(c) Copyright Library Journals LLC, a wholly owned subsidiary of Media Source, Inc. No redistribution permitted.

Kirkus The powerful story of a father's past and a son's future. Atlantic senior writer Coates (The Beautiful Struggle: A Father, Two Sons, and an Unlikely Road to Manhood, 2008) offers this eloquent memoir as a letter to his teenage son, bearing witness to his own experiences and conveying passionate hopes for his son's life. "I am wounded," he writes. "I am marked by old codes, which shielded me in one world and then chained me in the next." Coates grew up in the tough neighborhood of West Baltimore, beaten into obedience by his father. "I was a capable boy, intelligent and well-liked," he remembers, "but powerfully afraid." His life changed dramatically at Howard University, where his father taught and from which several siblings graduated. Howard, he writes, "had always been one of the most critical gathering posts for black people." He calls it The Mecca, and its faculty and his fellow students expanded his horizons, helping him to understand "that the black world was its own thing, more than a photo-negative of the people who believe they are white." Coates refers repeatedly to whites' insistence on their exclusive racial identity; he realizes now "that nothing so essentialist as race" divides people, but rather "the actual injury done by people intent on naming us, intent on believing that what they have named matters more than anything we could ever actually do." After he married, the author's world widened again in New York, and later in Paris, where he finally felt extricated from white America's exploitative, consumerist dreams. He came to understand that "race" does not fully explain "the breach between the world and me," yet race exerts a crucial force, and young blacks like his son are vulnerable and endangered by "majoritarian bandits." Coates desperately wants his son to be able to live "apart from feareven apart from me." This moving, potent testament might have been titled "Black Lives Matter." Or: "An American Tragedy." Copyright Kirkus Reviews, used with permission.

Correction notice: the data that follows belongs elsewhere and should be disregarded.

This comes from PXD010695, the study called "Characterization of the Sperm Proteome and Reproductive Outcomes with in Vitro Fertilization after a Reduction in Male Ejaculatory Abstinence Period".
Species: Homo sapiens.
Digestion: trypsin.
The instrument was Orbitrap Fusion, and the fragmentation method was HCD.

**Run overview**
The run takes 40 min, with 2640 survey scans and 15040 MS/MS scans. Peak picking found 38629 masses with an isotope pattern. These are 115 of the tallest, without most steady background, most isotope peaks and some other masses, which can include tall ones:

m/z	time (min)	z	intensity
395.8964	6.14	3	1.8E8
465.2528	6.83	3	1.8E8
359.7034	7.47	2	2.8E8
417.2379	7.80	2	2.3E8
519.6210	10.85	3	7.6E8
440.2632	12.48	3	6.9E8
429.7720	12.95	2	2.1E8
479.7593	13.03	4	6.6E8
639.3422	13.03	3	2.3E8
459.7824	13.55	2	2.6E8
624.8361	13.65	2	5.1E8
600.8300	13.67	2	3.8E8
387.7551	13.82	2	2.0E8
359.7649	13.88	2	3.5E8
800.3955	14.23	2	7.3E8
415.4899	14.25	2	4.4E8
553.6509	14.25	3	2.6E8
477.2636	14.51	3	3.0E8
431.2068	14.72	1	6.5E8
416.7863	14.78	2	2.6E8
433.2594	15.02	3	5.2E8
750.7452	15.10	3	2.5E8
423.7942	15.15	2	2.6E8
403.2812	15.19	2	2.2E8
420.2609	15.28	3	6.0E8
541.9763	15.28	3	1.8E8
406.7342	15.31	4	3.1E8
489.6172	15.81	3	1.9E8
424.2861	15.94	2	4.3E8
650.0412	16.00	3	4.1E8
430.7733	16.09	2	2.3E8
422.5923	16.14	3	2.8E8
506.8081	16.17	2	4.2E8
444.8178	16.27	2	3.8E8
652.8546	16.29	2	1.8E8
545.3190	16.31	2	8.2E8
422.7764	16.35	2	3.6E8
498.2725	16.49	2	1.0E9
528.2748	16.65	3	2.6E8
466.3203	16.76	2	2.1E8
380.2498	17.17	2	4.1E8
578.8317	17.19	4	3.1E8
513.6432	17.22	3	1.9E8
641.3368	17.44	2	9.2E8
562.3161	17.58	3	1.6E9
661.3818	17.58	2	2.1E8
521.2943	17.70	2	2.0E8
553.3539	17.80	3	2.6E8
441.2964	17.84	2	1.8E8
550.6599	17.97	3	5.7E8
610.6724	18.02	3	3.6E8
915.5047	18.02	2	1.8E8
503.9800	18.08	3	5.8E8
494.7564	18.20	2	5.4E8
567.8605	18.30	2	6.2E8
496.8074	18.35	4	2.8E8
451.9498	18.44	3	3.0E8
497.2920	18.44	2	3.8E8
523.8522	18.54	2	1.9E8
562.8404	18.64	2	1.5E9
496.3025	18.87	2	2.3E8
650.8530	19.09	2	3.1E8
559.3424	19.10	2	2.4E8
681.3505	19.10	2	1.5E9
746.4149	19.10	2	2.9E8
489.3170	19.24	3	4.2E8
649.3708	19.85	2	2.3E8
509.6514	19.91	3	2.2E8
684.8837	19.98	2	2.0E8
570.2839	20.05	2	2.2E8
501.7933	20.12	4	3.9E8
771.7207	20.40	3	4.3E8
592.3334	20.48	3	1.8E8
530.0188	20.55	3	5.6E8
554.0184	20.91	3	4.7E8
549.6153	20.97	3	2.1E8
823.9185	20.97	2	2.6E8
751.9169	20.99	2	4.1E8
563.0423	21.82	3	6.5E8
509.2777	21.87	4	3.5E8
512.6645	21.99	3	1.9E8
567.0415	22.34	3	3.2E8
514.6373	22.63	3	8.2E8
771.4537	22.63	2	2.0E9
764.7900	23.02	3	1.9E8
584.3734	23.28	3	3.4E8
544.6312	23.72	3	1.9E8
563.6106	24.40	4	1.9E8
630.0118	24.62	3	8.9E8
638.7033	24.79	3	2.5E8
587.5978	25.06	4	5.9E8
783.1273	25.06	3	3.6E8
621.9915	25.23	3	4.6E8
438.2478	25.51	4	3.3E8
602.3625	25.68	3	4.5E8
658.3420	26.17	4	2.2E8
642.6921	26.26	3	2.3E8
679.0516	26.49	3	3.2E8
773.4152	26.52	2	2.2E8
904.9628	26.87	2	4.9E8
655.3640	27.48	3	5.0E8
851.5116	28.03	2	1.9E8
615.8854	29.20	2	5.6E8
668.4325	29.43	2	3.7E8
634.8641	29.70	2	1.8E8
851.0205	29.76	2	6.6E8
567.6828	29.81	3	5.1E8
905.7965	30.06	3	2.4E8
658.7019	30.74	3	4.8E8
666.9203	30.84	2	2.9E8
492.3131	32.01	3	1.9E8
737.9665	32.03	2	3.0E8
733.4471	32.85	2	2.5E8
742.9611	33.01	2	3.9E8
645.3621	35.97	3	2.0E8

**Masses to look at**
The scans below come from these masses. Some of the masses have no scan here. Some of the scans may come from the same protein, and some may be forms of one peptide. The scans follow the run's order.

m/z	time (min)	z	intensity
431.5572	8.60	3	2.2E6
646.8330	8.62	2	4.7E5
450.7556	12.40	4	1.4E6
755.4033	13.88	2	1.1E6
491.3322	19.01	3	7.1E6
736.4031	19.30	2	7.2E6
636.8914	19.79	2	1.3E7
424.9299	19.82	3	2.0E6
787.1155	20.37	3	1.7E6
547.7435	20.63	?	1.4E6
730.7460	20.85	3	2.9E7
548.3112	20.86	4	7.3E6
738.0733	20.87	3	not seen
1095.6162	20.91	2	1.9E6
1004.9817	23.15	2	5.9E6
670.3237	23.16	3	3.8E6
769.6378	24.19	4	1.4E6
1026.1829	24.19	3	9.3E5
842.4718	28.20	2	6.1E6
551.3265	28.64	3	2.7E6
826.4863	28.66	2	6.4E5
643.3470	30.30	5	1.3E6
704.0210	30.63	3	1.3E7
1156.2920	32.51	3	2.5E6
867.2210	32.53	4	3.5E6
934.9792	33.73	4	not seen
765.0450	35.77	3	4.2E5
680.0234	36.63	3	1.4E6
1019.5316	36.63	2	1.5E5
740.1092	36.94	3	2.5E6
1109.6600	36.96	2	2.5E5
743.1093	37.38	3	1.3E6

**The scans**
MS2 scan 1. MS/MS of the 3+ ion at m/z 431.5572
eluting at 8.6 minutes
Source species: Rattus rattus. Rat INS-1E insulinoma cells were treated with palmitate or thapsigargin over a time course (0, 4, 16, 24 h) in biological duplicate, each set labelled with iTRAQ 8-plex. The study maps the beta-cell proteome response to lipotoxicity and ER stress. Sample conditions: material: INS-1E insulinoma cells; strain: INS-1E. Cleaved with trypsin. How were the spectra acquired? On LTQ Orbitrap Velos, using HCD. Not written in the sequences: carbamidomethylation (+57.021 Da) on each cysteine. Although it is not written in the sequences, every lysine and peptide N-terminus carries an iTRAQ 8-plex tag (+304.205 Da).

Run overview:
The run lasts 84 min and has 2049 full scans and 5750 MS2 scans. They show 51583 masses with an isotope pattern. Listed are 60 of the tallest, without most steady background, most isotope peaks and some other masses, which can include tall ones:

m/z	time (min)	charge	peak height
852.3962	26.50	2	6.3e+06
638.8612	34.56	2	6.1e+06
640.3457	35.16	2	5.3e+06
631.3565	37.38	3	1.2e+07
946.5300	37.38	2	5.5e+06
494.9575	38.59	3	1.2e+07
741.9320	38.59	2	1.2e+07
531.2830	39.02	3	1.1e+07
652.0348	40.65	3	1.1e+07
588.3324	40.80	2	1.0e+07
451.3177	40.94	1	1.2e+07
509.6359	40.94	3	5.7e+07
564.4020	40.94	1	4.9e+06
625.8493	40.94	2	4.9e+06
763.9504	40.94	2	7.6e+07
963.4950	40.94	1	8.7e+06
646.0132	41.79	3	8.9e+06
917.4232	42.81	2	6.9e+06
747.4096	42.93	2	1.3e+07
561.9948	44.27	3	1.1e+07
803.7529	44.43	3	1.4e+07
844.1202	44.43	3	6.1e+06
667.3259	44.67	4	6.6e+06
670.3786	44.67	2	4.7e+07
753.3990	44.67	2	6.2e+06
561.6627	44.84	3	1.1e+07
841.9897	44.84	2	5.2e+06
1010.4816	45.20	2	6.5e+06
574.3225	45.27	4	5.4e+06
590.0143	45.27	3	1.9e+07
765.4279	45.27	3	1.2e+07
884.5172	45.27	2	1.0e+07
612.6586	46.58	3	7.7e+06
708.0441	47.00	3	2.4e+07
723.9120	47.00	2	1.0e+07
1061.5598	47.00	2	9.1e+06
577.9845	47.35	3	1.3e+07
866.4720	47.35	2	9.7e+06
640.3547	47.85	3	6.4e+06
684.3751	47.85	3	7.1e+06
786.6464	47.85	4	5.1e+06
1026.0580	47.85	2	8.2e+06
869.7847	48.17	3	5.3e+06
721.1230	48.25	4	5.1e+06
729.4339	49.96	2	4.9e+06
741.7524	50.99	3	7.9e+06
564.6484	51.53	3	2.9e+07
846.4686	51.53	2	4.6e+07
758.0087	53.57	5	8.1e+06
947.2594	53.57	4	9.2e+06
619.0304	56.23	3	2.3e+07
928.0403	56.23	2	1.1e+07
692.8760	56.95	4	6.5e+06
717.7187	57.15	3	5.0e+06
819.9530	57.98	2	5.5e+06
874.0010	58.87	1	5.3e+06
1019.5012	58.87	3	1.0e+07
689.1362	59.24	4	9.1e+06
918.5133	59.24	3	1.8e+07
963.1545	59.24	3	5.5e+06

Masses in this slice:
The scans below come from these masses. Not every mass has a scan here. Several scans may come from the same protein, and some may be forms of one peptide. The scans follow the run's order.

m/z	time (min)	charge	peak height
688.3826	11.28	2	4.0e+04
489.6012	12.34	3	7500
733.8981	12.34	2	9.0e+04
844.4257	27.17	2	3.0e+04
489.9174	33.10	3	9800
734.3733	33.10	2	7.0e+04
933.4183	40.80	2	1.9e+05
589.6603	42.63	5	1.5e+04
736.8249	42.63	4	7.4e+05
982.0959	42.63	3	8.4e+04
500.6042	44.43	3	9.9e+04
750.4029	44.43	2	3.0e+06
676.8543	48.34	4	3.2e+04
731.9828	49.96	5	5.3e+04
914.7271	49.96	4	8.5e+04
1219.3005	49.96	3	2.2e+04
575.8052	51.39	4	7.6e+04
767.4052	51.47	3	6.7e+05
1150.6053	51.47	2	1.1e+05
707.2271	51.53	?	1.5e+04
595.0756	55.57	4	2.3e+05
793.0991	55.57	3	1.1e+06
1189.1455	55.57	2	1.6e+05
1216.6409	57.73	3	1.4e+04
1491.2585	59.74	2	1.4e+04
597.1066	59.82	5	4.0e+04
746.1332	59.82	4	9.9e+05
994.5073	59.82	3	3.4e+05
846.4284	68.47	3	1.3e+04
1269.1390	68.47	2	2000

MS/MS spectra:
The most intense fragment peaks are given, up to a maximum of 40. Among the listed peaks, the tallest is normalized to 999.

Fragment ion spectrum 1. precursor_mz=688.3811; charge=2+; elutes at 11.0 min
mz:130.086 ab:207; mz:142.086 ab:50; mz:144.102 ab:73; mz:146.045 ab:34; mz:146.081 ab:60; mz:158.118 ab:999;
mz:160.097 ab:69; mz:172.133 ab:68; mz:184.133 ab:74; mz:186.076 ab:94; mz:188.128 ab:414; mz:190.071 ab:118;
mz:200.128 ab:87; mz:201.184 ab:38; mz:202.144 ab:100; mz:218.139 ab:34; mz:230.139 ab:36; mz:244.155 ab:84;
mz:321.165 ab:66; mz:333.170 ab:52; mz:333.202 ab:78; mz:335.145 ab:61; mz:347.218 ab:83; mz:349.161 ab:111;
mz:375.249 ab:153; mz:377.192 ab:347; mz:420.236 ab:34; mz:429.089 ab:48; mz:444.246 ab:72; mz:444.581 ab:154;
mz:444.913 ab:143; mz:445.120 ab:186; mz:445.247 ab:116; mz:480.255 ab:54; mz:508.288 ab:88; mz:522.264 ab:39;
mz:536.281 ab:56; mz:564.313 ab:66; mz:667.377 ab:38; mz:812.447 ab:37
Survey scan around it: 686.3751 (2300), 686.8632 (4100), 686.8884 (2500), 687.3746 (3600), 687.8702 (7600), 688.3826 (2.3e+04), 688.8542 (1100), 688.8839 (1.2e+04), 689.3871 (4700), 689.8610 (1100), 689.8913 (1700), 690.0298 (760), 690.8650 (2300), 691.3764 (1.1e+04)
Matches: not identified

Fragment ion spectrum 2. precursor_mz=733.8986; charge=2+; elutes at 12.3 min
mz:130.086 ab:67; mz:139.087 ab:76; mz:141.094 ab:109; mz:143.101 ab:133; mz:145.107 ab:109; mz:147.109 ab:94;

Copyright Kirkus Reviews, used with permission.